The PM speech today promised “new powers to force up to 3,500 coasting schools to accept new leadership” as part of a speech in which he also ring-fenced (in cash terms) the schools budgets for the next five years if the Conservatives win. Policy Exchange is cited in the Telegraph front page this morning as being the inspiration for the academies drive in particular.
This announcement – and yesterday’s announcement from Nicky Morgan about a new focus on times tables at primary – has got everyone very excitable. So the first thing is to calm down and remember the context. We are in the middle of what will be the tightest fought general election campaign for a generation. As Taylor Swift almost sang, politicians gonna politick.
The second thing is to recognise that a lot of complex issues are being raised and discussed very swiftly as part of a natural process of internal policy making. The announcements have so far understandably been big on headlines and short on detail. A lot would need to be worked through before anything became real and I’d fully expect would be done so by DfE in the event of a Conservative victory.
So to help, here are three questions that I’d expect DfE and No10 to be thinking through if the Conservatives win in May:
- What is the right category and definition of schools to intervene in? The PM’s speech referred to “coasting” schools but used the figure of the 3,500 schools currently in Requires Improvement status. The Conservatives will be thinking about two issues. Firstly, we know the Ofsted grading system itself isn’t that accurate. Around 50% of RI schools move up to Good in their next inspection, and anecdotally a fair number of them could have been graded Good in the first place with a different inspection team on a different day. And secondly, the whole purpose of the Requires Improvement grade (as opposed to the Inadequate schools, who are already targeted for Academy status) is to identify schools who aren’t yet Good but do have the capacity to turn themselves around without external support. These might not therefore be the best candidates for allocating scarce sponsor resources to. As they begin to identify schools which are coasting, that could be done quite straightforwardly but would probably encompass a much smaller group (which could be defined, for example, as secondary schools who are above the floor standards for performance at 16, but whose pupils’ progress scores via the new Progress 8 scores has been below expected levels for say two or three years in a row).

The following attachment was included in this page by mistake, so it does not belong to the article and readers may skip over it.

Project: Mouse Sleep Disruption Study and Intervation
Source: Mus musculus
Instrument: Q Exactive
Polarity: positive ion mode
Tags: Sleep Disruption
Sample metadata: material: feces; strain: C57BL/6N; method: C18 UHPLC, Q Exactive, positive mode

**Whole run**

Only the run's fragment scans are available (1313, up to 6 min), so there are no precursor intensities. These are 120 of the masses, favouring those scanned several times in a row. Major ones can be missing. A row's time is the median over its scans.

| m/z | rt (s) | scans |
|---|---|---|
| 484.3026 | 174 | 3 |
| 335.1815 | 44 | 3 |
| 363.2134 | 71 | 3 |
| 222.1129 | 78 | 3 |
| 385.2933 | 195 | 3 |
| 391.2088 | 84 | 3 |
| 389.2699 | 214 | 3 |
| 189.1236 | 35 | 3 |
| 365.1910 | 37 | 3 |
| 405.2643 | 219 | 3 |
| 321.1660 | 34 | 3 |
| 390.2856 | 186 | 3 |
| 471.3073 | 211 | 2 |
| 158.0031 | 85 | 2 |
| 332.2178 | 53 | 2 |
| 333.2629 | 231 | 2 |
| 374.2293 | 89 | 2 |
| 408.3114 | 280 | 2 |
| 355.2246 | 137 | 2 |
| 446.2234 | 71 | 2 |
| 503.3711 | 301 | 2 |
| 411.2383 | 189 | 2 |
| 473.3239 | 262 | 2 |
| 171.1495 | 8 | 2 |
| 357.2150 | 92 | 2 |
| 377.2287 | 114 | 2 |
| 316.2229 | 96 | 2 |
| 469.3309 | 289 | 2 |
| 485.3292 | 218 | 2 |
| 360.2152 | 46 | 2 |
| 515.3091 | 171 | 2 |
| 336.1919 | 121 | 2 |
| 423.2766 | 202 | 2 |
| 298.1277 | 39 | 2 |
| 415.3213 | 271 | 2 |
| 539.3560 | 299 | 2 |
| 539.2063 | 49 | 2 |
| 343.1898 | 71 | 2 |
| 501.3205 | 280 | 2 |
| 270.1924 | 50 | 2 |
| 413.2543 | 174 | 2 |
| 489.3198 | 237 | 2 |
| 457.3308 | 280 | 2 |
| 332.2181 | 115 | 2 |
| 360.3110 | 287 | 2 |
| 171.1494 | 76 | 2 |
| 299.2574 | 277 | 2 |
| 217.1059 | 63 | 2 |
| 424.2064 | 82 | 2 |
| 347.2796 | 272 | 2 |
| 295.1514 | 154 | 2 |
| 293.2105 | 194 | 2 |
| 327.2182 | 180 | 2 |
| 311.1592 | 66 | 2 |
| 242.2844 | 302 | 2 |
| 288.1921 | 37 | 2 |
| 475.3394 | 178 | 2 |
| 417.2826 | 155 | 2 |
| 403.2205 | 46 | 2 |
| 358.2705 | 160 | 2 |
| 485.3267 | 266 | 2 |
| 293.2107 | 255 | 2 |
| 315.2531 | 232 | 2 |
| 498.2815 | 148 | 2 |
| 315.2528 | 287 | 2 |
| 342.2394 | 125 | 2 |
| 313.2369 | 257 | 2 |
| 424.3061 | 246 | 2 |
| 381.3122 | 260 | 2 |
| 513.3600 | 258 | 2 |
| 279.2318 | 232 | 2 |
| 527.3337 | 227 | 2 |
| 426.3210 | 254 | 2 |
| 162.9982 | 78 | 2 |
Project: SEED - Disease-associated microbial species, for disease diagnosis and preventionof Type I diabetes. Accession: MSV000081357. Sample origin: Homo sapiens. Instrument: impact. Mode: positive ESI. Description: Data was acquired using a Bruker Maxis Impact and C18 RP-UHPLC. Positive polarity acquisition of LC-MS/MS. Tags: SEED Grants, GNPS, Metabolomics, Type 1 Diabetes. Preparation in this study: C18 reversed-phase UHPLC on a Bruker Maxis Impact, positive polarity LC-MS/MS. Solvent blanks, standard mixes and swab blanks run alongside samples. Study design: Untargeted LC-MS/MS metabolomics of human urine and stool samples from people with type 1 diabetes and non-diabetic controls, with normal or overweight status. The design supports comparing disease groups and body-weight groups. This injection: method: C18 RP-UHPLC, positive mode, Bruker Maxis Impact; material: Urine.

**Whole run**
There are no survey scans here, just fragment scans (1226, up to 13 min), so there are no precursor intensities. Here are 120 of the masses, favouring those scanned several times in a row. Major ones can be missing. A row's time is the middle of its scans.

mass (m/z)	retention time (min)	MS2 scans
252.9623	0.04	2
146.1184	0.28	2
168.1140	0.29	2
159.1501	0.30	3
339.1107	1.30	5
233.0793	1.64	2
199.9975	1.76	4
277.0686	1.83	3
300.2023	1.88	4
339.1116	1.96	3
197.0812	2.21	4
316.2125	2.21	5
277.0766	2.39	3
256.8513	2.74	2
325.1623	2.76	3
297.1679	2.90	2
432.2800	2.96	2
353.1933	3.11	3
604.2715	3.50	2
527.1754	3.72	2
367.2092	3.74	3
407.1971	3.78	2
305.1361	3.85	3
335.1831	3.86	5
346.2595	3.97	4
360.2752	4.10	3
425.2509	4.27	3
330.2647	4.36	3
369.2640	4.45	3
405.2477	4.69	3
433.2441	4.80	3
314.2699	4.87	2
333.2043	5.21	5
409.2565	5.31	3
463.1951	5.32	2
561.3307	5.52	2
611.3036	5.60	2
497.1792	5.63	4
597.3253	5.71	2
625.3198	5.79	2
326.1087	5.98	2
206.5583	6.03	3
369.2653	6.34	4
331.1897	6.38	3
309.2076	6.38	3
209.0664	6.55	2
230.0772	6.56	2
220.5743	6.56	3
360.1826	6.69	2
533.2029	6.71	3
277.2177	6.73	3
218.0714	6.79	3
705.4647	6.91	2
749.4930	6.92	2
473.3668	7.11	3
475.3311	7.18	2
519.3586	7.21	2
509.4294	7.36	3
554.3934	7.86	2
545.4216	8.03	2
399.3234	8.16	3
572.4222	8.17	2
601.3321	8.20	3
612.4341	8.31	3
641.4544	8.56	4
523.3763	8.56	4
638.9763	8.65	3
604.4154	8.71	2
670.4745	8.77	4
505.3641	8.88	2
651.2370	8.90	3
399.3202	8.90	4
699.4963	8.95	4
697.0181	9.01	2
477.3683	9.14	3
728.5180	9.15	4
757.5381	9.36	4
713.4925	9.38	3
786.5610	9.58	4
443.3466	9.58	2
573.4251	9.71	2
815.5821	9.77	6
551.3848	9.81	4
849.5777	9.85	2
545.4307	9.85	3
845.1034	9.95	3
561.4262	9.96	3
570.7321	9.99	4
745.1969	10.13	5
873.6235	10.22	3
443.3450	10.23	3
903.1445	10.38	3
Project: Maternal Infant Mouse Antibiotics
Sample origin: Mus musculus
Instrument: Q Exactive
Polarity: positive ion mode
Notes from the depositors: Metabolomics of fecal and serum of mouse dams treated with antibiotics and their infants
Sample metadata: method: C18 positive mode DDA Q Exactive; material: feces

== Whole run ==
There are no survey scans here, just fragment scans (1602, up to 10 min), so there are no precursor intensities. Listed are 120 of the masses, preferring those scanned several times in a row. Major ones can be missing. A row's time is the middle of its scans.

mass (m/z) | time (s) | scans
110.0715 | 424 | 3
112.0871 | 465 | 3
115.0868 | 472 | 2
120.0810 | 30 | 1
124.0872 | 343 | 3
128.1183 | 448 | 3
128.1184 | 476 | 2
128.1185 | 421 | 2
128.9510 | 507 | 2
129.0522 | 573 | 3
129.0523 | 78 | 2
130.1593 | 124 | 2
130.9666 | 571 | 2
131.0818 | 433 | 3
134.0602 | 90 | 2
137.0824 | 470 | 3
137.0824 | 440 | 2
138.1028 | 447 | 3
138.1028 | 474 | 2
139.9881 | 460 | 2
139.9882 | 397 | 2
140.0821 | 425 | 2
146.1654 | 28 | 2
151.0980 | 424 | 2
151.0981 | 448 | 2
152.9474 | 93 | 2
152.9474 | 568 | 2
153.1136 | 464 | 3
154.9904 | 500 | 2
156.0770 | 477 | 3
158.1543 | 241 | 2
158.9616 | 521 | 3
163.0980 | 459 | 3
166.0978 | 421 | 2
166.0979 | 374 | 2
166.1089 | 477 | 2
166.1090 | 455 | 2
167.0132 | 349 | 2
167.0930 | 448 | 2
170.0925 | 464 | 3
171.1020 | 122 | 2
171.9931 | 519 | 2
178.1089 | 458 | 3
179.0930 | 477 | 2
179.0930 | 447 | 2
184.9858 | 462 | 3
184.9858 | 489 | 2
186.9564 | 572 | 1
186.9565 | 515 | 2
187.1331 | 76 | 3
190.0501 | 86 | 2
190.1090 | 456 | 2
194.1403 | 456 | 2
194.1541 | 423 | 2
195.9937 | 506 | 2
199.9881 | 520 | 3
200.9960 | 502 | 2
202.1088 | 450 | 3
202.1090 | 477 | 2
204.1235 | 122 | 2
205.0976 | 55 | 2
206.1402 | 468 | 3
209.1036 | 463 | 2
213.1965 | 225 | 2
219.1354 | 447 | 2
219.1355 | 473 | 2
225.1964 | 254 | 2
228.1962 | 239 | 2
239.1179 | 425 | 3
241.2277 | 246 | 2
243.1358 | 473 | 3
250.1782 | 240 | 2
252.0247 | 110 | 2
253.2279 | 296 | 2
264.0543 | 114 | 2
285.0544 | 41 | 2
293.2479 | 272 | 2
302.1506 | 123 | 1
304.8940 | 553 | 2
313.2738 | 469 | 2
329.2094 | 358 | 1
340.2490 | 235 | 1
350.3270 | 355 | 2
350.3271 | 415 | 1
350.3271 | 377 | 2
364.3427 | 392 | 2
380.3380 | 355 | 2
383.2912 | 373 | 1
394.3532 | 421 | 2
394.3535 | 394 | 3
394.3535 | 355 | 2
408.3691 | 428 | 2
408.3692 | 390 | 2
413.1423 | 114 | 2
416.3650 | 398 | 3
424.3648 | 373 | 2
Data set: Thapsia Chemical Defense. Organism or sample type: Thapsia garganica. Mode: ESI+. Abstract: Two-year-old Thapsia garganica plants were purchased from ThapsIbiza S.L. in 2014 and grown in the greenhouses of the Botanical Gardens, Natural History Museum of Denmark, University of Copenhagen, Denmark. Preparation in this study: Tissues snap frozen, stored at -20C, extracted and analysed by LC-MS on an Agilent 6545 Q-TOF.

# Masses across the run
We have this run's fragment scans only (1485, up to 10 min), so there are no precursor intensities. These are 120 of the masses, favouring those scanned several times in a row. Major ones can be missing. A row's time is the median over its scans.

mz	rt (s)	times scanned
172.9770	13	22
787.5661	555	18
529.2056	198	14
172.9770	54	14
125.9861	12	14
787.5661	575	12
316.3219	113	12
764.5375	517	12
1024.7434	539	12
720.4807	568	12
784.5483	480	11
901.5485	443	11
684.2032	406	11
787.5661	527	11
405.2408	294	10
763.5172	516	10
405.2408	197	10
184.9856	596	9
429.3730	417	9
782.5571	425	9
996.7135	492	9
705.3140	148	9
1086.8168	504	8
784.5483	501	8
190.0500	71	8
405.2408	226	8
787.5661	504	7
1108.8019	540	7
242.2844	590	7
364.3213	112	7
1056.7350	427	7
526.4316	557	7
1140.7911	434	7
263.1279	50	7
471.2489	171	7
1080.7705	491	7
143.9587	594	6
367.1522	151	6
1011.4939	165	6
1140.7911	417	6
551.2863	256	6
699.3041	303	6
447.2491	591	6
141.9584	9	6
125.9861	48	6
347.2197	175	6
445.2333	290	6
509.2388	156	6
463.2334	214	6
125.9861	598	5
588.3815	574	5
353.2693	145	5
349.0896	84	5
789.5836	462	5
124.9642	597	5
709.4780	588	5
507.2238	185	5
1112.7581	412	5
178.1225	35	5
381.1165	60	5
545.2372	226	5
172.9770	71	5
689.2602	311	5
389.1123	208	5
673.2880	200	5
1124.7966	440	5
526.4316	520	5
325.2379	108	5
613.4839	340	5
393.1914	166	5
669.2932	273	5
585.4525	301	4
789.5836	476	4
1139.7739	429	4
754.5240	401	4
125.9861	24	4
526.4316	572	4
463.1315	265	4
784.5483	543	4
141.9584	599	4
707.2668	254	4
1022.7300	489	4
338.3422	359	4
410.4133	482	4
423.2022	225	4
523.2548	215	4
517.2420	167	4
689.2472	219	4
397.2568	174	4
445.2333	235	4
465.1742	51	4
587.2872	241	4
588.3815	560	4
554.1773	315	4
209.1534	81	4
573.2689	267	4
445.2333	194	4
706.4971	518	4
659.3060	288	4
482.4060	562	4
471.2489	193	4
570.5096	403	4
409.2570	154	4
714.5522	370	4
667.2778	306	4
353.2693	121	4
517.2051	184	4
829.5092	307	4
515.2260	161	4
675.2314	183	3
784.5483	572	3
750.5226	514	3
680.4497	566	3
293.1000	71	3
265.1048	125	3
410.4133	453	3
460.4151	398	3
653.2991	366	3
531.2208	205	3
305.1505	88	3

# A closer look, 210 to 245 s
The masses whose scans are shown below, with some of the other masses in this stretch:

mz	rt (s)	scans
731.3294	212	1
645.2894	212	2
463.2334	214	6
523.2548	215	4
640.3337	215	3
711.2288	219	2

- How do you build capacity in the system? There are currently just over 1300 sponsored Academies, being supported by 470 sponsors. There are a further 200 or so approved sponsors who haven’t yet taken on any schools. Greater academisation is a good thing, and the pace of chance in the last Parliament was rapid, but, inevitably, any significant increase in sponsored Academy numbers would place additional capacity pressures on the system – onto sponsors themselves who might not want to expand too quickly; onto DfE who might need to swiftly approve a large number of new sponsors, and onto the fledgling Regional Schools Commissioners who would need to make decisions as to whether each of the schools in question required a sponsor or had capacity to improve on its own. DfE will be thinking hard about ways of growing sponsors swiftly but sustainably. Obviously, the smaller the group in question needing support (see point 1 above), the easier it is to put high quality plans in place.
- What is the theory of improvement? The Prime Minister rightly focussed on the potential and track record of sponsored Academies in improving standards. But as we argued in our report, the next stage of Academies should also be about more than that, and should be described as such – they should be about building capacity and capability in the system. Groups of Academies would tackle coasting performance and underperformance, but they would also crucially future proof the system by building capacity and leadership so that there should be no need for future targeted interventions from Whitehall into groups of schools, but rather that the system improves on its own (with reserve powers for limited cases of truly poor performance). We think the best way to do that is to move towards Academy status in one coordinated way – letting schools choose their sponsor, evening out the legal quirks in the current system between different types of schools and strengthening the role of system leaders.
All of these questions are very possible to address whilst meeting the PM’s commitment in the event of a Conservative victory, and would strengthen what is clearly an ambitious plan to continue to raise school standards.